The ASIA PACIFIC MISSION FOR MIGRANTS in Hong Kong reported on July 19 (following a Press Release from the LEGAL AND HUMAN RIGHTS CENTRE in Dar es Salaam on July 16) the case of the rape of a Tanzanian maid by an official of the Saudi Arabian Embassy in Dar es Salaam. The Centre strongly condemned this act and criticized the Tanzanian Government for even considering taking financial compensation from Saudi Arabia. This was offered as the diplomat enjoyed diplomatic immunity. The Centre demanded that the diplomat should be taken to court – Thank you Ken Mpopo for sending details of this case – Editor.

The ANTIQUES TRADE GAZETTE of 15th May described the sale of close to 100 items at Christie’s in London of books on the life and extraordinary times of Richard Burton. An 1872 first issue of the publication ‘Zanzibar’ that sold for £6,500 contained the sheet in which Isabel Burton, just a few days after publication, presented the book ‘With the hearty best wishes of Richard Burton for the success of the Livingstone expedition’ to a Lieutenant Llewellyn Dawson who was to lead a search expedition into the interior from Zanzibar – Thank you John Sankey for sending this item – Editor.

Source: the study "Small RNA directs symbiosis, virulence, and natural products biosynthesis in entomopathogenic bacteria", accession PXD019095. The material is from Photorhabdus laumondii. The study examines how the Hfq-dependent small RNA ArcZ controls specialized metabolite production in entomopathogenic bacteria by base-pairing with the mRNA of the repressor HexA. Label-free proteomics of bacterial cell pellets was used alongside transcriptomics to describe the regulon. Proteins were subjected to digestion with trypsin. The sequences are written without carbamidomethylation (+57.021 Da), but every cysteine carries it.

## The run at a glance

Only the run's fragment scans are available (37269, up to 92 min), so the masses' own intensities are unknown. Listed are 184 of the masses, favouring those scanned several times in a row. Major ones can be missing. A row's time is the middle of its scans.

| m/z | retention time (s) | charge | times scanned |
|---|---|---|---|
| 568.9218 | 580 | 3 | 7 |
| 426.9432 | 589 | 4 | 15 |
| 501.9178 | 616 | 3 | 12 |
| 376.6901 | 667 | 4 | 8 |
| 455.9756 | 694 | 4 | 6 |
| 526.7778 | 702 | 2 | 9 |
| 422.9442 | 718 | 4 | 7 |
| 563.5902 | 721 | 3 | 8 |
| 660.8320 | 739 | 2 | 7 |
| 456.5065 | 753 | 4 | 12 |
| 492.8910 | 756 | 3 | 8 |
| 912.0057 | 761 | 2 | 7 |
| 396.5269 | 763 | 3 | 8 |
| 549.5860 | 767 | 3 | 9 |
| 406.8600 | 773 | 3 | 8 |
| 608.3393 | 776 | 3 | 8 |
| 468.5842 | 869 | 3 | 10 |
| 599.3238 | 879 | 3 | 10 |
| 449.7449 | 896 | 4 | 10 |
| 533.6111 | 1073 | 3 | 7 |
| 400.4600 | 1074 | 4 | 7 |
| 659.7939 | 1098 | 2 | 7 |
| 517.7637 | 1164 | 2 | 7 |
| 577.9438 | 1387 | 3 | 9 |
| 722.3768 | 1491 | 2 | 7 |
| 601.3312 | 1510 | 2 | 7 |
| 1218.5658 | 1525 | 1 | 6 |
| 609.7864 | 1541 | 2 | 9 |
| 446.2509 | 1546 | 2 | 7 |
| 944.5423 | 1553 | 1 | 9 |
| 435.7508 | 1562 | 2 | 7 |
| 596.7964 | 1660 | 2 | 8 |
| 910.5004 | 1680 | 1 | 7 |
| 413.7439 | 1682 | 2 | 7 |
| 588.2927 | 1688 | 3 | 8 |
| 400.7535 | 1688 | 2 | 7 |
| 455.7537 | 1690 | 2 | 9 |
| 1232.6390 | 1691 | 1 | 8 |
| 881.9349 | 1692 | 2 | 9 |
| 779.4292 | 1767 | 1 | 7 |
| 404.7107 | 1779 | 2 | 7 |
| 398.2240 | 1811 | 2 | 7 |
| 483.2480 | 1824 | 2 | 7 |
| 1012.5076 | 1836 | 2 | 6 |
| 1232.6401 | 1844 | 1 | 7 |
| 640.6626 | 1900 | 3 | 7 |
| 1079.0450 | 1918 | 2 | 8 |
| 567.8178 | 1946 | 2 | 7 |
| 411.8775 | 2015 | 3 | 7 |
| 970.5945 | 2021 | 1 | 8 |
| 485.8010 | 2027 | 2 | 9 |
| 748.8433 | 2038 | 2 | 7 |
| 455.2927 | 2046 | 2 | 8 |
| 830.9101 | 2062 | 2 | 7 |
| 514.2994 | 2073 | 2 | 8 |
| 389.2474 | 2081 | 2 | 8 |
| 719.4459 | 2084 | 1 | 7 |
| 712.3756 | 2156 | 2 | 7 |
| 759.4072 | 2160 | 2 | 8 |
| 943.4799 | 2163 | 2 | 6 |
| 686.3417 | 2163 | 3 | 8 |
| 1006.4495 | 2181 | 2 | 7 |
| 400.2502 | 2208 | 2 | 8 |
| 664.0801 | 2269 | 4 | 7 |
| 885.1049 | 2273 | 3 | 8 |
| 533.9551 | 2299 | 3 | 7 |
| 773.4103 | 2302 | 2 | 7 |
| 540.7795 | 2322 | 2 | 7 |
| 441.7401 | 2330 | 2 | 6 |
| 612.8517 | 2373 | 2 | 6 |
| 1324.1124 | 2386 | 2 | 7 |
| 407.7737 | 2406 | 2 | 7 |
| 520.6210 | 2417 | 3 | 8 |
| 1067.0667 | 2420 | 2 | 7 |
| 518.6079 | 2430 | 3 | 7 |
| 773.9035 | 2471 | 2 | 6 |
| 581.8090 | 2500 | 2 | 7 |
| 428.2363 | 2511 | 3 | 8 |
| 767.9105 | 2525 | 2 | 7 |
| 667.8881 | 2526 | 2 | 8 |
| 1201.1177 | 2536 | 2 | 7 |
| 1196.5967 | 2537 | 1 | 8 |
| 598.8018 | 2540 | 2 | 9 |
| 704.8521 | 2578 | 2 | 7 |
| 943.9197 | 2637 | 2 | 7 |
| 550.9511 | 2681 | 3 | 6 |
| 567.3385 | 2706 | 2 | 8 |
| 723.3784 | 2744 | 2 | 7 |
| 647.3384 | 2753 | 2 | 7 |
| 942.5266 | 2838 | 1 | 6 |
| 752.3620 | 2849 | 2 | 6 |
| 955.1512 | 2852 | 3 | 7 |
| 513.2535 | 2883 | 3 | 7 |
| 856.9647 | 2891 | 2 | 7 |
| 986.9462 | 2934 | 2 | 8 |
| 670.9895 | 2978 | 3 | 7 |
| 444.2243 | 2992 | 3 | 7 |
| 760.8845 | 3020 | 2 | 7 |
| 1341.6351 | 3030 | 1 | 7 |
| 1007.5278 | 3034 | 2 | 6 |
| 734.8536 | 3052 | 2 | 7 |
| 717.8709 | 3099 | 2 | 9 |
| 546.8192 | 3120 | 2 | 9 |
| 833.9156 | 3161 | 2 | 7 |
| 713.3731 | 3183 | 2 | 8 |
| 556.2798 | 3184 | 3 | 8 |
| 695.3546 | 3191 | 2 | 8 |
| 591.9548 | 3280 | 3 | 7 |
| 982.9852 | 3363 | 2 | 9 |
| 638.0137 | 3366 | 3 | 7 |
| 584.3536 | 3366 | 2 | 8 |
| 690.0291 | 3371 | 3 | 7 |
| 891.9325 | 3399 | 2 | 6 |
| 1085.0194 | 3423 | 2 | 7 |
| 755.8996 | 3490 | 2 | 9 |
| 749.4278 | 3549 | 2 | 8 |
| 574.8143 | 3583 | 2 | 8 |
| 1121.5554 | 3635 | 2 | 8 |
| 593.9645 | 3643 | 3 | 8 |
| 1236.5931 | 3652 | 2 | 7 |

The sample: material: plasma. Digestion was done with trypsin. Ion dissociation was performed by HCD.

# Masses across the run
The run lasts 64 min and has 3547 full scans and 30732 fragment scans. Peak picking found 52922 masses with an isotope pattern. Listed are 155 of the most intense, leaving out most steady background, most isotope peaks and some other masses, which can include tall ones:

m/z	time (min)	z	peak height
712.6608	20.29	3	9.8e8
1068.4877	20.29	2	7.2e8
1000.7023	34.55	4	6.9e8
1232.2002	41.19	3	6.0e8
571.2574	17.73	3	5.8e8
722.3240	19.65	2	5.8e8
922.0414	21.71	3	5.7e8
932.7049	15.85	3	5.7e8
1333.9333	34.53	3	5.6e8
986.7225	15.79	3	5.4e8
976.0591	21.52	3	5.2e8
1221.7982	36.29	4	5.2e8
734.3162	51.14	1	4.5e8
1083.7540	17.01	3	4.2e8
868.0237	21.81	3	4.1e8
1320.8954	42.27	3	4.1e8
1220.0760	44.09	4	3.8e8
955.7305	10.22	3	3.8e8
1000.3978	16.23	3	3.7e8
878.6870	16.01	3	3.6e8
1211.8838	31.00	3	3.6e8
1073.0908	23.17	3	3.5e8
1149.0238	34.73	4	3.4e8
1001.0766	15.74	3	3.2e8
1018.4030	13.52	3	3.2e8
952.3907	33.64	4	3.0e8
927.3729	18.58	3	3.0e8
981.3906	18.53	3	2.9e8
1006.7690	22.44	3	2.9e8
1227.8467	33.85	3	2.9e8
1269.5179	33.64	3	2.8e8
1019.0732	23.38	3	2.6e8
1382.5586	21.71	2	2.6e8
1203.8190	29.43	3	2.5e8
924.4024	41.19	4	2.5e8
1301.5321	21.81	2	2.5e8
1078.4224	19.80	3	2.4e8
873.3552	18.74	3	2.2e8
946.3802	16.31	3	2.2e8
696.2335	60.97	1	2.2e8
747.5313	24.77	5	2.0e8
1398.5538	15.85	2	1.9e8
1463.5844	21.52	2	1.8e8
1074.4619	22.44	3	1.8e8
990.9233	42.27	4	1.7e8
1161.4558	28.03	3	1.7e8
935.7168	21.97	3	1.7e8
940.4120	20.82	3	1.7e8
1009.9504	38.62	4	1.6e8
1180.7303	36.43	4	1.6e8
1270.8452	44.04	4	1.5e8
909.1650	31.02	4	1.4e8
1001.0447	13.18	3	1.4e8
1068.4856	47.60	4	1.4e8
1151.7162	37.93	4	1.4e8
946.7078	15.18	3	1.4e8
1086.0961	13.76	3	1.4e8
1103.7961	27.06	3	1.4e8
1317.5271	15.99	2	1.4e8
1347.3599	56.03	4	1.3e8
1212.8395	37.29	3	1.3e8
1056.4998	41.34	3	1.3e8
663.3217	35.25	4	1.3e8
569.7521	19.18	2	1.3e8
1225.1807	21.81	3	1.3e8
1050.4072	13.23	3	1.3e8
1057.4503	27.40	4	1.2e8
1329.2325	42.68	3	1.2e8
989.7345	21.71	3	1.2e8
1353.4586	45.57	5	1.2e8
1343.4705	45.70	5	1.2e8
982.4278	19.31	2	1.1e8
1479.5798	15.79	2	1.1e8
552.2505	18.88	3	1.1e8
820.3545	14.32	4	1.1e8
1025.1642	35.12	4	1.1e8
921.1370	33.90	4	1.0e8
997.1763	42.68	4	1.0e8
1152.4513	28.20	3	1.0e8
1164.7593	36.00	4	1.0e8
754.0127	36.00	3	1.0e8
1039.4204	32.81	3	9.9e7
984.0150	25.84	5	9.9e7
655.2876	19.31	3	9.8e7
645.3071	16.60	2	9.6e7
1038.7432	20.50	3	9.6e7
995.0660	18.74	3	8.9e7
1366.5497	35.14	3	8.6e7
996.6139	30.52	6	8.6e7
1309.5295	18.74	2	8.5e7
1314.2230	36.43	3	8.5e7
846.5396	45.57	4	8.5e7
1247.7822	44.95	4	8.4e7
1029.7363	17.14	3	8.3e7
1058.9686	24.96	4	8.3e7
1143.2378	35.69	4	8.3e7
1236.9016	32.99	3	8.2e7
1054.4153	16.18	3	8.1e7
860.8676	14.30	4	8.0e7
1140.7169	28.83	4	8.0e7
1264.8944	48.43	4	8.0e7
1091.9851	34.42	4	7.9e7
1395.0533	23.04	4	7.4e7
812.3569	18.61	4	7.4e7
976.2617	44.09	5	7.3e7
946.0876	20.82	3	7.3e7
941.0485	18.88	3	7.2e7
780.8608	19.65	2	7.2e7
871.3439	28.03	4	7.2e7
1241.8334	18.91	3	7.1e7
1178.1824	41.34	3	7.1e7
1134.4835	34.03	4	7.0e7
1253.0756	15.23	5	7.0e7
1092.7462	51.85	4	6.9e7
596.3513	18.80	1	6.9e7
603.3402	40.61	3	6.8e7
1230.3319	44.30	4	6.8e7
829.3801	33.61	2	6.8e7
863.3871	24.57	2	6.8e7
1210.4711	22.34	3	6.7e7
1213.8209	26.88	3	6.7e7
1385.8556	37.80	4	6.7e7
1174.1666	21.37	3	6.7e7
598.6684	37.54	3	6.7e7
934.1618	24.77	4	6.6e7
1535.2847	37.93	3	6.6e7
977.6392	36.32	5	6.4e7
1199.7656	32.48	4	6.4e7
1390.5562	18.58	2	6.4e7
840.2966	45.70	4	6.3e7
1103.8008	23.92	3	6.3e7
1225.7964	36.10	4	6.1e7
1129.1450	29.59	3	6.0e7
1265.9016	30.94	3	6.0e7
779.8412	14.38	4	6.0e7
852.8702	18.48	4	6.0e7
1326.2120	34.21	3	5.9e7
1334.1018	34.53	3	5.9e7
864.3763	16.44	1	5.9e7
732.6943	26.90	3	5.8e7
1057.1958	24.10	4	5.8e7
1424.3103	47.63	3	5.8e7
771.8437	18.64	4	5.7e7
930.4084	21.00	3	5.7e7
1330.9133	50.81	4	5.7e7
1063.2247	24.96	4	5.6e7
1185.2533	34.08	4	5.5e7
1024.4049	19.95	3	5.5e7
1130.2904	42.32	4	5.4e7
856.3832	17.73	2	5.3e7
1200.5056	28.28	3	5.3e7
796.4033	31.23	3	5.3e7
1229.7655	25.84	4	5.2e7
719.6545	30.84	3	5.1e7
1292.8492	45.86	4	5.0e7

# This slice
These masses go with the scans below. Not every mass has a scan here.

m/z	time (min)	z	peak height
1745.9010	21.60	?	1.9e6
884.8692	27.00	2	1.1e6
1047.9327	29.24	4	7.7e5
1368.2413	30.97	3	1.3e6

THE TIMES (5th May) quoted Bob Geldof of Live Aid as saying that there was ‘initiative fatigue over Africa’. The ‘Commission for Africa’ set up by Tony Blair had held its first meeting in London in May. Asked why there should be yet another commission, President Mkapa, who is a member said: “I would ask you why preachers preach every Sunday in spite of the fact that the Bible has been with us for 2000 years. It is as simple as that. Sometimes inculcation can energise people to do something……We hope to produce the energy that will generate action and implement recommendations that may well be a replication of what has been said before.” The BBC’s FOCUS ON AFRICA (July-September) under the heading ‘Africa’s champion – UK Prime Minister Tony Blair is taking up Africa’s cause on the international stage’ included an article by British Aid Minister Hilary Benn. He wrote that he was broadly in favour of the establishment of the Commission. But there was another article by William Mervyn-Gumede which took a very cynical view. It asked who were the ‘stooges’ in the Commission and decided that it was the African members. Mr Blair had been under fire over Iraq and this was a useful diversion. Mr Blair should have noted that many African countries were still waiting for the G 8 countries to fulfil previous promises to Africa. They could have pointed out that rich countries gave their farmers $320 billion in handouts, more than six times the amount they gave to poor countries in aid. ‘One of the commissioners, perhaps President Mkapa, might have insisted on fair global trade as a pillar of any effort to reduce African poverty’ the writer said.